Wednesday, Sept. 19, 2007

‘Go-go’ a no-no

Boys and Girls Club asked to seek alternate site for concerts that residents dont want and police say drain resources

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The Silver Spring branch of the Boys and Girls Club is looking for alternative venues for its ‘‘go-go” events following months of complaints from neighbors who said the concerts disrupted their residential community.

The Boys and Girls Club, located at 1300 Forest Glen Road, had taken steps over the last few months to address the neighborhood’s concerns, such as hiring additional security officers, lowering the volume of the music — a genre of funk that relies heavily on percussion instruments — and moving the events to earlier in the day.

But those measures did little to tackle the host of other problems with the events, neighbors said — hundreds of teens congregating, litter, traffic and an increased police presence due to fighting, loitering and illegal parking.

‘‘We had always had concerns about that many kids congregating there, and the ability to supervise them well,” said David Nettleton, president of the South Four Corners Citizens Association, the residents’ group that makes up the more than 1,100 households that surround the facility.

The citizens association asked that the branch stop holding the events in favor of ‘‘more traditional Boys and Girls Club programming” in a letter from the South Four Corners Citizens Association sent July 21 to Will A. Gunn, the president of the Boys and Girls Clubs of Greater Washington.

‘‘We just decided that this has got to stop,” Nettleton said.

While there were a few fights, there were no major crimes that were directly related to the go-go events, said Capt. Donald Johnson, commander for Montgomery County Police’s Third District. But the concerts were still a drain on police resources, he said.

‘‘We had to respond out, and try to take back control,” Johnson said. ‘‘When you put hundreds of kids in the middle of a neighborhood, you’re going to get some problems.”

The club held five go-go concerts, the first on Feb. 3 and the last on July 7. The events were organized by a Boys and Girls Club volunteer who was also a music promoter, said Salim Edwards, the area director for the Boys and Girls Clubs of Greater Washington.

Edwards said he was looking at alternatives that invited youth to ‘‘explore their own talents,” such as open mike nights. The club also was looking at alternative sites that could host go-go concerts, he said.

‘‘We’re looking to move forward,” he said.

The GapBuster Learning Center at 8216 Georgia Ave. in Silver Spring has expressed interest in working with the Boys and Girls Club to hold ‘‘go-go events with a message,” said Yvette Butler, the executive director at the center, which offers tutoring and enrichment programs for students in kindergarten though grade 12.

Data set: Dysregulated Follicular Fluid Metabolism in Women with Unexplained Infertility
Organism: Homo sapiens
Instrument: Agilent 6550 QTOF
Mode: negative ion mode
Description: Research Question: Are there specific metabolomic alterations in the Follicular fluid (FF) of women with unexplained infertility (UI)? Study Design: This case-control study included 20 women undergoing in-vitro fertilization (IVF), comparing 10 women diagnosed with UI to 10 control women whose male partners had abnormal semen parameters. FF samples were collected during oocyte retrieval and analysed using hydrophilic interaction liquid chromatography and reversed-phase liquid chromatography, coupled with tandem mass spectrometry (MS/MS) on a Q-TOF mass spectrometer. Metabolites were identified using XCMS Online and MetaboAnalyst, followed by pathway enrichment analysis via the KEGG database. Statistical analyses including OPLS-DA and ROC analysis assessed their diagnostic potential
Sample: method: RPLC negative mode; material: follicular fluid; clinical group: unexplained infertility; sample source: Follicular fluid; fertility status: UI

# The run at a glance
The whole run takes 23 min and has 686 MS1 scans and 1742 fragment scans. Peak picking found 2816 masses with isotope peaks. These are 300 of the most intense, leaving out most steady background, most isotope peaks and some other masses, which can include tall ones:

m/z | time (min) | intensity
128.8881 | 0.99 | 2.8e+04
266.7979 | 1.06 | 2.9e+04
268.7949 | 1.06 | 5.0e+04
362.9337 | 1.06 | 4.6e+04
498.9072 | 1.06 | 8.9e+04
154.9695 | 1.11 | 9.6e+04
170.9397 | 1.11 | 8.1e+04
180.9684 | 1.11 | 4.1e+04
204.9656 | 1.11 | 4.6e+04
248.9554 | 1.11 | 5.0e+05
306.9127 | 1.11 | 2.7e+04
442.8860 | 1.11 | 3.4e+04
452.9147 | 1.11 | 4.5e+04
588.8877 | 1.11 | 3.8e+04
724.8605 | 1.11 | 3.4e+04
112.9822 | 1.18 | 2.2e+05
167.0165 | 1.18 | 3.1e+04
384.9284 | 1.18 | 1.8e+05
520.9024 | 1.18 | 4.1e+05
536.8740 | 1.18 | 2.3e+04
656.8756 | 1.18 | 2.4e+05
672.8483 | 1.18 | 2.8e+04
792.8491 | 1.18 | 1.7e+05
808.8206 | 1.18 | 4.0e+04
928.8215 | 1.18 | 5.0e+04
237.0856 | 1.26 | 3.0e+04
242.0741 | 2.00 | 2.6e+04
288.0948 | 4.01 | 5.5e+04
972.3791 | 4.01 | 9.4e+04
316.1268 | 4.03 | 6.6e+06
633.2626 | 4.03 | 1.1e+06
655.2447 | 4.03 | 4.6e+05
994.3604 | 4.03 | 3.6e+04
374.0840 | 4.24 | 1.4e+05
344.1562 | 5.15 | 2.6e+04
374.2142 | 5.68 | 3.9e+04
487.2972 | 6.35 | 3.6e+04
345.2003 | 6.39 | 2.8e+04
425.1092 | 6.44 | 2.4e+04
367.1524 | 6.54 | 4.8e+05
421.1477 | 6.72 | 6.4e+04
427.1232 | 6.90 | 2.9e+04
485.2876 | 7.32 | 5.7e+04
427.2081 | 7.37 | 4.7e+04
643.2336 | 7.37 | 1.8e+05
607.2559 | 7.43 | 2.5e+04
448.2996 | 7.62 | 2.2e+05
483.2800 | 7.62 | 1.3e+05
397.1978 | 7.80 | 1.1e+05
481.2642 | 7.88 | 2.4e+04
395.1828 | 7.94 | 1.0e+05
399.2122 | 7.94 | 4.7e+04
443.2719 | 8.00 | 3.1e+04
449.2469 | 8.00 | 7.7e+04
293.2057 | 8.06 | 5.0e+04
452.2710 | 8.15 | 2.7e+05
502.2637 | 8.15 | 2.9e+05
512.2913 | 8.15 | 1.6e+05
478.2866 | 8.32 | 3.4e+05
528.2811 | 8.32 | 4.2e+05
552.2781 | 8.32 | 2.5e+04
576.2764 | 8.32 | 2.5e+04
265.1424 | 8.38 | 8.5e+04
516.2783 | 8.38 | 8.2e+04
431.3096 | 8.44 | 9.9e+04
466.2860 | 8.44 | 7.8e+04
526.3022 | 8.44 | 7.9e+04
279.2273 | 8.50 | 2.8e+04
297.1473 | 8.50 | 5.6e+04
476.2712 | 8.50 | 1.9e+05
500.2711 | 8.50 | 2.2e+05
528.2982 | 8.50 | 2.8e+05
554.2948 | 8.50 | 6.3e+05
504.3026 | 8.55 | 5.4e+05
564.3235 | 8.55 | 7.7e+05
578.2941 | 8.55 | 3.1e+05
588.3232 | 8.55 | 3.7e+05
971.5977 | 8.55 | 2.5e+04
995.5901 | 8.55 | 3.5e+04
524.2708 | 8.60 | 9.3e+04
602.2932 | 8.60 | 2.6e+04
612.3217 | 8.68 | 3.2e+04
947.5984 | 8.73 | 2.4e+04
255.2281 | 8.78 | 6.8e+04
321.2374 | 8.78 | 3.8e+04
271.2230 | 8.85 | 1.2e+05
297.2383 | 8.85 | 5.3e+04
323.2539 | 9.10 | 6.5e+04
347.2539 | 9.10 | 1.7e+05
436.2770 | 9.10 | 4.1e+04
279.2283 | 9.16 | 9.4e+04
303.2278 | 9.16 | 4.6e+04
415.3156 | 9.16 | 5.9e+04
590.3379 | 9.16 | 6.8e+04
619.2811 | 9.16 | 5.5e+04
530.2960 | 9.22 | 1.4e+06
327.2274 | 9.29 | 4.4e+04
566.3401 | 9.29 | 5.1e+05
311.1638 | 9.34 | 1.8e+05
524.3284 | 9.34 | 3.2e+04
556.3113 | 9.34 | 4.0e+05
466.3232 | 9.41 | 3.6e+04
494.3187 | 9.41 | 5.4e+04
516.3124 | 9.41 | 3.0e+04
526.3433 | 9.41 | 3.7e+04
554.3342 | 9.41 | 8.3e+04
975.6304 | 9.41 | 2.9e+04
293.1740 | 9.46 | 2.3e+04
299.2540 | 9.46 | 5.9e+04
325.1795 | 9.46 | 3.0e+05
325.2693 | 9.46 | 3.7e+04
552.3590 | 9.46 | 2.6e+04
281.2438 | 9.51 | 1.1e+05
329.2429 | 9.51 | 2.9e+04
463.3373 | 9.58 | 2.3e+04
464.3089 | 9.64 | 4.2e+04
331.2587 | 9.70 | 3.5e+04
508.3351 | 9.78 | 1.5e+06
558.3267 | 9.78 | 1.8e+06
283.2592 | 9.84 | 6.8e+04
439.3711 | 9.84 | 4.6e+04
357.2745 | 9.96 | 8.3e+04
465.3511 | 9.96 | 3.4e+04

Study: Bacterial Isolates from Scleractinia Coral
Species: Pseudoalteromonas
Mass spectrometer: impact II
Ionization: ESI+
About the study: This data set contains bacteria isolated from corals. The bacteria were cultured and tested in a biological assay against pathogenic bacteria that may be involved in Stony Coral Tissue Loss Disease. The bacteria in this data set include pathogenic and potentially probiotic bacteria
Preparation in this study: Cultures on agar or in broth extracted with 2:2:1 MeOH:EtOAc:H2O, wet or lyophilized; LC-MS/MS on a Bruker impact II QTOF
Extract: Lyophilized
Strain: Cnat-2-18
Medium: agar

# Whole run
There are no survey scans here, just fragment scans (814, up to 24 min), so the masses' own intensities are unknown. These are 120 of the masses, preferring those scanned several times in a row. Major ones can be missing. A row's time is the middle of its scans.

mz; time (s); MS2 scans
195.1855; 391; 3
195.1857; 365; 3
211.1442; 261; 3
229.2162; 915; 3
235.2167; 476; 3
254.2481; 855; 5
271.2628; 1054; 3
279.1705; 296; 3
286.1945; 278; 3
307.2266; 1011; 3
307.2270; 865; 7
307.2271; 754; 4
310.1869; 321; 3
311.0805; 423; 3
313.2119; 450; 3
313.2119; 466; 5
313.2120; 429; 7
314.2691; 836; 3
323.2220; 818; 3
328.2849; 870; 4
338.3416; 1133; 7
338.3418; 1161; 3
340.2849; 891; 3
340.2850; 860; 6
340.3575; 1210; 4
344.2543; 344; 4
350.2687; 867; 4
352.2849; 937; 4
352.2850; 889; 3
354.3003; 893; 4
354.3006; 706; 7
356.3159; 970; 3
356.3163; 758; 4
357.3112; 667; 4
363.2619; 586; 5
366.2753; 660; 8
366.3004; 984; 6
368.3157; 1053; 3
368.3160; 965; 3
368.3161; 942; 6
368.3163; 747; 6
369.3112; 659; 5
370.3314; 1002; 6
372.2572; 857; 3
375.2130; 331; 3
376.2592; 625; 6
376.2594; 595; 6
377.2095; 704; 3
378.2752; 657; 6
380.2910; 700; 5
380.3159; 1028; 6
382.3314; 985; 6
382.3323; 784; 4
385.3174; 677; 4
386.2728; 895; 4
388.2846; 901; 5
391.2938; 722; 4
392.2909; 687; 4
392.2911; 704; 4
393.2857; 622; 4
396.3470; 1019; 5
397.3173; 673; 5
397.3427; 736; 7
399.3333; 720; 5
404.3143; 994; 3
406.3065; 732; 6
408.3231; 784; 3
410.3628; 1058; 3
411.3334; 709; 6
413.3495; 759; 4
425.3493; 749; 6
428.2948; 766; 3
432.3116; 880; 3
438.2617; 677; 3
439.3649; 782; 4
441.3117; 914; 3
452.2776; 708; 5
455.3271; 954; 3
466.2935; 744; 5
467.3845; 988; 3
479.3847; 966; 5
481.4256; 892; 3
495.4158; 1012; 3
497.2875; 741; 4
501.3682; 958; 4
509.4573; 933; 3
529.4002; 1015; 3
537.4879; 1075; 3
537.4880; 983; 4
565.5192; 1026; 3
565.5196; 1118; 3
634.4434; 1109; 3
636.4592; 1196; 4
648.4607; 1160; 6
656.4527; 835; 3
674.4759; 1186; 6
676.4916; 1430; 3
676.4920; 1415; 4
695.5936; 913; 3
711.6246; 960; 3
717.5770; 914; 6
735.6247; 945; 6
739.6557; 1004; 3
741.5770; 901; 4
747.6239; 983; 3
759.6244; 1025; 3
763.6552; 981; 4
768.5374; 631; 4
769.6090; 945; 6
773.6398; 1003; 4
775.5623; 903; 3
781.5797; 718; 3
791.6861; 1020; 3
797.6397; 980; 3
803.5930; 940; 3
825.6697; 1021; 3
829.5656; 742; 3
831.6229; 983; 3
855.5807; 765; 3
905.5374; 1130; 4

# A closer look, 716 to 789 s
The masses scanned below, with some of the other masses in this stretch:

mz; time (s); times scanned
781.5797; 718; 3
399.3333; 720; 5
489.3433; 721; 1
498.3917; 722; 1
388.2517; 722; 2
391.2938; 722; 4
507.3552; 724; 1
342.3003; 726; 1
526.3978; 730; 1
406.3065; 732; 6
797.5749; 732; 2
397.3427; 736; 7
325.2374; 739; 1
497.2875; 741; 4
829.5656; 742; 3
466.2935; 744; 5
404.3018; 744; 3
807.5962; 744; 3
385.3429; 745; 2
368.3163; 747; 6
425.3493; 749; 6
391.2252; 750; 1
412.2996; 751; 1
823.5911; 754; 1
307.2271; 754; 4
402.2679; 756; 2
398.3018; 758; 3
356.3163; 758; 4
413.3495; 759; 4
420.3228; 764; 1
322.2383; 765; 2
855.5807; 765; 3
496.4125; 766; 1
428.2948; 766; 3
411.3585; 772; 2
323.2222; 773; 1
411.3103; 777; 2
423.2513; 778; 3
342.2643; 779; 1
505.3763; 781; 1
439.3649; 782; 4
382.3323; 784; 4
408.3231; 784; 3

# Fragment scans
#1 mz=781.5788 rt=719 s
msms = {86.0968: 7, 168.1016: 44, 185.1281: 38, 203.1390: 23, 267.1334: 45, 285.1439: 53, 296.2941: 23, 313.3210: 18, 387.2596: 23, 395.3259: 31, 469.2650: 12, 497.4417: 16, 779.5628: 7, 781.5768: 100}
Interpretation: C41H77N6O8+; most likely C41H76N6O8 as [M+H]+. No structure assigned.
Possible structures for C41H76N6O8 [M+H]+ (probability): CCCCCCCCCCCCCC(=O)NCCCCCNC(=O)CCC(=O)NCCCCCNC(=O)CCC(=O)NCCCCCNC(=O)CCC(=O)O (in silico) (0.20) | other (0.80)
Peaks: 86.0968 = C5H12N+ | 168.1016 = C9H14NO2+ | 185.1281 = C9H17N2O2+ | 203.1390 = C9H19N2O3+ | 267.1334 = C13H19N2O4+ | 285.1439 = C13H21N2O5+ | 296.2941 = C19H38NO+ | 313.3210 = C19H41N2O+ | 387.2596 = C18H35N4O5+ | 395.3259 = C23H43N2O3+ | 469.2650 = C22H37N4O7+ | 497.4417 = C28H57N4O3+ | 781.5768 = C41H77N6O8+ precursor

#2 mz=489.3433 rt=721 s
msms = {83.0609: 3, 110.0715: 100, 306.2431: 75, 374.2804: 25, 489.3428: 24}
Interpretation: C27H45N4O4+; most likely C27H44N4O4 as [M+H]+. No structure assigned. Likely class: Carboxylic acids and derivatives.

‘‘There’s really not enough here for teens to do that’s free,” Butler said.

Molly Boyle, a spokeswoman for the Boys and Girls Clubs of Greater Washington, said the club was talking to GapBuster in addition to the county and other youth organizations about the lack of activities for teens in the area.

Malcolm Clyburn, a junior at Springbrook High School and president of the Leaders in Training program at GapBuster, attended many of the go-go events at the Boys and Girls Club and said he never felt unsafe.

But Clyburn said he did look forward to the potential to improve on the events if they were held at GapBuster. The events still would be focused around live music, he said, but would promote social messages in between bands with videos on HIV and AIDS prevention, for example, or teens reading socially-conscious poetry between sets.

‘‘We want those who go to the events to come back with a little more than their ears full of music,” said Clyburn, who lives in the White Oak neighborhood.

Edwards said it was a constant challenge for the Boys and Girls Club to attract teens to the Silver Spring branch and come up with appealing programming. The club has an average daily attendance of about 150, a small number when compared to the more than 13,000 youths in Silver Spring between age 5 and 19, he said.

Nettleton said the club’s neighbors were willing to work with its staff in coming up with more appropriate programming.

‘‘There are a lot of things they can do besides dances,” he said.

Clyburn agreed.

‘‘If we could find a place where we could hang out, and even better, get something out of it ... that would be a good thing,” he said.